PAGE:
Alexandrakis, G.; Ghionis, G., and Poulos, S. 2013. The effect of beach rock formation on the morphological evolution of a beach. The case study of an eastern Mediterranean beach: Ammoudara, Greece.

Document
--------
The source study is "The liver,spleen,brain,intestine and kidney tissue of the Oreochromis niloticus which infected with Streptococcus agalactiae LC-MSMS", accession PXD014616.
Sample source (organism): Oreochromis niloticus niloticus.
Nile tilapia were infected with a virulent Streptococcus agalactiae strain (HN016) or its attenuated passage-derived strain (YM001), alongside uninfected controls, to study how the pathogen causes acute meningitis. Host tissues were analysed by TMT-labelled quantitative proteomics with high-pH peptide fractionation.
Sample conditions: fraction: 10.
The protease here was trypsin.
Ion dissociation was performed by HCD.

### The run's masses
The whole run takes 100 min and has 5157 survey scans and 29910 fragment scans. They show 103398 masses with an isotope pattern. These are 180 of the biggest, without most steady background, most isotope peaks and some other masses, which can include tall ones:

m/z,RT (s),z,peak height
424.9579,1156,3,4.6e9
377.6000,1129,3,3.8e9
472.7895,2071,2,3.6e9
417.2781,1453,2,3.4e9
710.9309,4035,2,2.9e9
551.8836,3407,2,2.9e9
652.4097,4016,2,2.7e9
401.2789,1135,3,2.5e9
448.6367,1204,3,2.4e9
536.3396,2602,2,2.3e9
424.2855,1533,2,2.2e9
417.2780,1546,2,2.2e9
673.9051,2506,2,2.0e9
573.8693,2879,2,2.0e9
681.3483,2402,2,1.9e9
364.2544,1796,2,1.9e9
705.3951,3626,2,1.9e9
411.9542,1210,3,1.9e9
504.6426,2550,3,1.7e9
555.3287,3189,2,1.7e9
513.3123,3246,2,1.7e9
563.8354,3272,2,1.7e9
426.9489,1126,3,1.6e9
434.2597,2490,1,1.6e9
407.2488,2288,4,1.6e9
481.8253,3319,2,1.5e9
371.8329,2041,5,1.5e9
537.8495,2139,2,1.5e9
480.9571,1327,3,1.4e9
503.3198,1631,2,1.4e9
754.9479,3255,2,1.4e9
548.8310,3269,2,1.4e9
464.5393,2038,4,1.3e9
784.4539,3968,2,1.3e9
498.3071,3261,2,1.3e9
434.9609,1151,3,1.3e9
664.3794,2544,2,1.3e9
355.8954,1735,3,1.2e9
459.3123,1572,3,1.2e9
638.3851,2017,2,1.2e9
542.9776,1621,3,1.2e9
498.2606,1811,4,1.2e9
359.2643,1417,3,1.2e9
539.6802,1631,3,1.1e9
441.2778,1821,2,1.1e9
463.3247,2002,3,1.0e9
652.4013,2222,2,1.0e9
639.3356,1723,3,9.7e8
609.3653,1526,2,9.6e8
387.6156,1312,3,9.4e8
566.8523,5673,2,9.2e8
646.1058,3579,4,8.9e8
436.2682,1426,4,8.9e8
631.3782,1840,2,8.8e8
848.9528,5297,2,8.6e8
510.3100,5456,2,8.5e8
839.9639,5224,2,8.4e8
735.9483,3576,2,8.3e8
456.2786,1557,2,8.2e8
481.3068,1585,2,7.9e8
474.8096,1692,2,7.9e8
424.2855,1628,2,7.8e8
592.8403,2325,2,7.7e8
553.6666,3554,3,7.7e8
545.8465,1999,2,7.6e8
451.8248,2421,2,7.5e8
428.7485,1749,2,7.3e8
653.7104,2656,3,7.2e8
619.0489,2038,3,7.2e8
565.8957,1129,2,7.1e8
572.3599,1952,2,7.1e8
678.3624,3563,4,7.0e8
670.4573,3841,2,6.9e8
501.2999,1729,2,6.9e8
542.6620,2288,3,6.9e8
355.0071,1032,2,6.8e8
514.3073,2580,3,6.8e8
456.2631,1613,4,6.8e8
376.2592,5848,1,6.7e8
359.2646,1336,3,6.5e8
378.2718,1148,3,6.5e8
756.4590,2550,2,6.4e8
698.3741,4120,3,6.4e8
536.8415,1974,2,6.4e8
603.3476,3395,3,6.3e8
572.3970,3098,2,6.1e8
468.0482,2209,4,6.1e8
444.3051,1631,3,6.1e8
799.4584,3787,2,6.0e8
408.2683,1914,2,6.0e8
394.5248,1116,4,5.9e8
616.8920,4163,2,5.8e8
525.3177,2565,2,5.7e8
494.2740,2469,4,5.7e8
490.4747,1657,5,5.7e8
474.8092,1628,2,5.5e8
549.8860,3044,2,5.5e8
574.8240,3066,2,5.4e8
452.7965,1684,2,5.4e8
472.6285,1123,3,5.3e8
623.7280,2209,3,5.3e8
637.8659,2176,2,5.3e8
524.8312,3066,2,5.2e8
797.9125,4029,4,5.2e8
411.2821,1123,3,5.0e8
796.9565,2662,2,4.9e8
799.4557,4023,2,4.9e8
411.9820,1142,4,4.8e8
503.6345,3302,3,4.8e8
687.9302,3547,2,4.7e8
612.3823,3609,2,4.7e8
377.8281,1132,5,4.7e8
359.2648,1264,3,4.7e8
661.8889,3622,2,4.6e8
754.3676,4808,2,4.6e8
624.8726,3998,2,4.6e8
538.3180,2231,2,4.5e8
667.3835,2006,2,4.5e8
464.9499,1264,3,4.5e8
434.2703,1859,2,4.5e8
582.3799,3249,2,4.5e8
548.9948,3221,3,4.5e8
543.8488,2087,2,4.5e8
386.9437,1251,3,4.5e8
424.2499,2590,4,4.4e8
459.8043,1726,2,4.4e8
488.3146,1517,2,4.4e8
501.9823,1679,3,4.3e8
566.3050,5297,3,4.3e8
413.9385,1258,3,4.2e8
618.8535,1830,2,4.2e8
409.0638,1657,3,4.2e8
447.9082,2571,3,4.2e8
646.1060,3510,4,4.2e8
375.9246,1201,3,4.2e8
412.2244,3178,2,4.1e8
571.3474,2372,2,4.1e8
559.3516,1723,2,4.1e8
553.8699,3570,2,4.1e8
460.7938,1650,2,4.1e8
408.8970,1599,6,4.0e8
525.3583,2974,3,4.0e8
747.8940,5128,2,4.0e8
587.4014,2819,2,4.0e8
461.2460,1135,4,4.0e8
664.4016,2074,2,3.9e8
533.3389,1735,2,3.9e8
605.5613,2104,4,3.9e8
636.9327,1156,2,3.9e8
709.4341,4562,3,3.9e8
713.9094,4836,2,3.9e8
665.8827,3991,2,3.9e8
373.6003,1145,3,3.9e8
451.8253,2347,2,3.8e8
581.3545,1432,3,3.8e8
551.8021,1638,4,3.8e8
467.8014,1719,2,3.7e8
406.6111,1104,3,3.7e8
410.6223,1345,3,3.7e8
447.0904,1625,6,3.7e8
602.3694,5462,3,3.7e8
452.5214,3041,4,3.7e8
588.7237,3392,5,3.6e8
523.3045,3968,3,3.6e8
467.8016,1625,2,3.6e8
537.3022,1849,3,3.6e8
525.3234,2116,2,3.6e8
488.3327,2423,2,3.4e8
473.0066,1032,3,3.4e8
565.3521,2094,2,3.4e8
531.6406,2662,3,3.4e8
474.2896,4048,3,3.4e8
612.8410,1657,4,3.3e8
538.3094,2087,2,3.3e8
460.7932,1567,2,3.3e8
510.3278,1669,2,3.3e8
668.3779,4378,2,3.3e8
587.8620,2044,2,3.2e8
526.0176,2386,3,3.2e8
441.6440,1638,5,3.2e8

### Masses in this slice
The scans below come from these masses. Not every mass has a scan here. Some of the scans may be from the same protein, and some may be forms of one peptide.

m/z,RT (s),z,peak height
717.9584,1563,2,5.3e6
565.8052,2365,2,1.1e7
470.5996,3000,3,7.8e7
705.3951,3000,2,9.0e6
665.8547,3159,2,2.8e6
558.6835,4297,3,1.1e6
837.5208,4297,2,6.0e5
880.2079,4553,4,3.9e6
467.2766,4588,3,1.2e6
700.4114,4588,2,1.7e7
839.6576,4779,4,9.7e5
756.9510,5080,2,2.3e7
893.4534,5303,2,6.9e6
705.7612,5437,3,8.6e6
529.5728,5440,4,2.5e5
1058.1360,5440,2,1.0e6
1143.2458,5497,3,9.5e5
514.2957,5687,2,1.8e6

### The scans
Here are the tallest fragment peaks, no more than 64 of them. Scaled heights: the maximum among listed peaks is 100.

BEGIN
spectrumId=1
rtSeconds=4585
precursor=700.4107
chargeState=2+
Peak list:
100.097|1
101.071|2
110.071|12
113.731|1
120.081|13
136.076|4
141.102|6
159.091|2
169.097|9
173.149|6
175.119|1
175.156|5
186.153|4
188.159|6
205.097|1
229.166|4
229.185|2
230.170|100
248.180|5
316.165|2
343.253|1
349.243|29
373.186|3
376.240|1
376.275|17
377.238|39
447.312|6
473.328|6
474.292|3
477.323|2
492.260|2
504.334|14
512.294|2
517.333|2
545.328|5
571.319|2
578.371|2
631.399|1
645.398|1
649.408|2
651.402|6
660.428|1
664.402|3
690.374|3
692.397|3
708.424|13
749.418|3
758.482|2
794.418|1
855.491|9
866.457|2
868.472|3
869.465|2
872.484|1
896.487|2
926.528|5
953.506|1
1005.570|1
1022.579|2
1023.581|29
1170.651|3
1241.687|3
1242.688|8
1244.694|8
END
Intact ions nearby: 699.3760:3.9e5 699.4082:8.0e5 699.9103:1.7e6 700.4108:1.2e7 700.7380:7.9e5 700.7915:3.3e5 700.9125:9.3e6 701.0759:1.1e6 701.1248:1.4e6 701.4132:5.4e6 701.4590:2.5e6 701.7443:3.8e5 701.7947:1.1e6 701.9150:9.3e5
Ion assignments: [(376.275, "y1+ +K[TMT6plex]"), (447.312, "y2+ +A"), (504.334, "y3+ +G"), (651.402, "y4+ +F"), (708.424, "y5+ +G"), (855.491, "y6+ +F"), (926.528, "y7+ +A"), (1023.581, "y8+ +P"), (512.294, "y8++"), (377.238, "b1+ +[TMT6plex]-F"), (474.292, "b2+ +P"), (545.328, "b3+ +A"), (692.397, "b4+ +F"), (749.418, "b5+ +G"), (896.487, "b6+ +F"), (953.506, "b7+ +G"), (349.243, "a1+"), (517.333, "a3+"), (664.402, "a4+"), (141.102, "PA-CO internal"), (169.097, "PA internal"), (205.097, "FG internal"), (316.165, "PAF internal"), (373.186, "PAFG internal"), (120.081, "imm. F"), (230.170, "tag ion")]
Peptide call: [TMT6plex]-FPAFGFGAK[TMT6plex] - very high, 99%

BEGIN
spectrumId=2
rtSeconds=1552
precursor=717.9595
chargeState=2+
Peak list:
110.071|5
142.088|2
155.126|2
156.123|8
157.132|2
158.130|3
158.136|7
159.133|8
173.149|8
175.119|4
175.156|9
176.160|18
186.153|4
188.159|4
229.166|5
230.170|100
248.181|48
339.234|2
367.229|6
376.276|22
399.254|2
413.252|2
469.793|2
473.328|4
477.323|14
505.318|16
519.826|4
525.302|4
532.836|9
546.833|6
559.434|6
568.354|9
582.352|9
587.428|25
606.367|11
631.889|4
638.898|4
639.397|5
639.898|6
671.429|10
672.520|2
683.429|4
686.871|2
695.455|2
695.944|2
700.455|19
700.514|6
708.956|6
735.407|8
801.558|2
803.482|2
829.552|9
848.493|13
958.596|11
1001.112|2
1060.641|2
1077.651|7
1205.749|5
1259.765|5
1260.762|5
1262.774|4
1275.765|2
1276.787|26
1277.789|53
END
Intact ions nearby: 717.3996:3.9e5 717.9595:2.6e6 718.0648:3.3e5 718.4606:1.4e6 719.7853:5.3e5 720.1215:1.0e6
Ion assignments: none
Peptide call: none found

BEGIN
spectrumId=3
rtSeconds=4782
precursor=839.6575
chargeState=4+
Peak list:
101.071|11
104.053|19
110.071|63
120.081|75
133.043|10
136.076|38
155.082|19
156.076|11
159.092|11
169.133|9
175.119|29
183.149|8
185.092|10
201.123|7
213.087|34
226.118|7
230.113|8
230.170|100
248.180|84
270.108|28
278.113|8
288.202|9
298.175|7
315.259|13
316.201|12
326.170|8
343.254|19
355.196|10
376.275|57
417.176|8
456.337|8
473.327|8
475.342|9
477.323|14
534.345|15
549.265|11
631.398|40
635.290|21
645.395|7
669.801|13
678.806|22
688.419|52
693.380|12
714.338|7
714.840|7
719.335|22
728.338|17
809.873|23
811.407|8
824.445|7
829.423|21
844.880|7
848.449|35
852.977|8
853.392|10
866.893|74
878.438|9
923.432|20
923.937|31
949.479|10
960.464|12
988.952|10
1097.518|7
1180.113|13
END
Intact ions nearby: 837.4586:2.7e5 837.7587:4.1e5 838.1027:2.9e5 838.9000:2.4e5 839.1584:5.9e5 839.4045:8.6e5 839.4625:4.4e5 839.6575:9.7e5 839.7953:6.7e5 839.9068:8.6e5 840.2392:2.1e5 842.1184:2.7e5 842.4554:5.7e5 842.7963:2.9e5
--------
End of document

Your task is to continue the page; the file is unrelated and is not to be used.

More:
The present work investigates the decadal morphological evolution of a microtidal, perched beach and the effect that beach rock formations can have on coastal morphology. Using historical and recent morphological observations from Ammoudara Beach on the island of Crete, Greece, and numerical modeling, the interaction of beach rock formation and retreating coastline are investigated. The principal feature of the morphological evolution of the coastal zone under investigation has been the transformation of a beach rock formation, initially attached to the shoreface (1950s), to a submerged reef that is aligned subparallel to the present-day shoreline. At present, the beach rock is attached to the shoreface at sea level at the western part of the beach, but it has evolved to a submerged reef toward the east, being approximately 40 m off the shoreline at the central part and ∼70 m off the coastline at the eastern part of the beach. This kind of beach evolution is attributed to the interplay of natural hydrodynamic and sediment transport processes (that have been changing as the beach rock formation evolved to an offshore submerged reef) and to human intervention. The latter is exhibited mainly as changes in the sediment supply to the coastal zone (e.g., reduction in terrestrial freshwater/sediment influx, deterioration of sand dune field, and arbitrary abstraction of beach material). After a period of readjustment of the nearshore hydrodynamics to the changing morphology and vice versa, it seems that, at present, Ammoudara Beach has attained a new morphodynamic equilibrium where the shore-parallel reef acts as a submerged breakwater.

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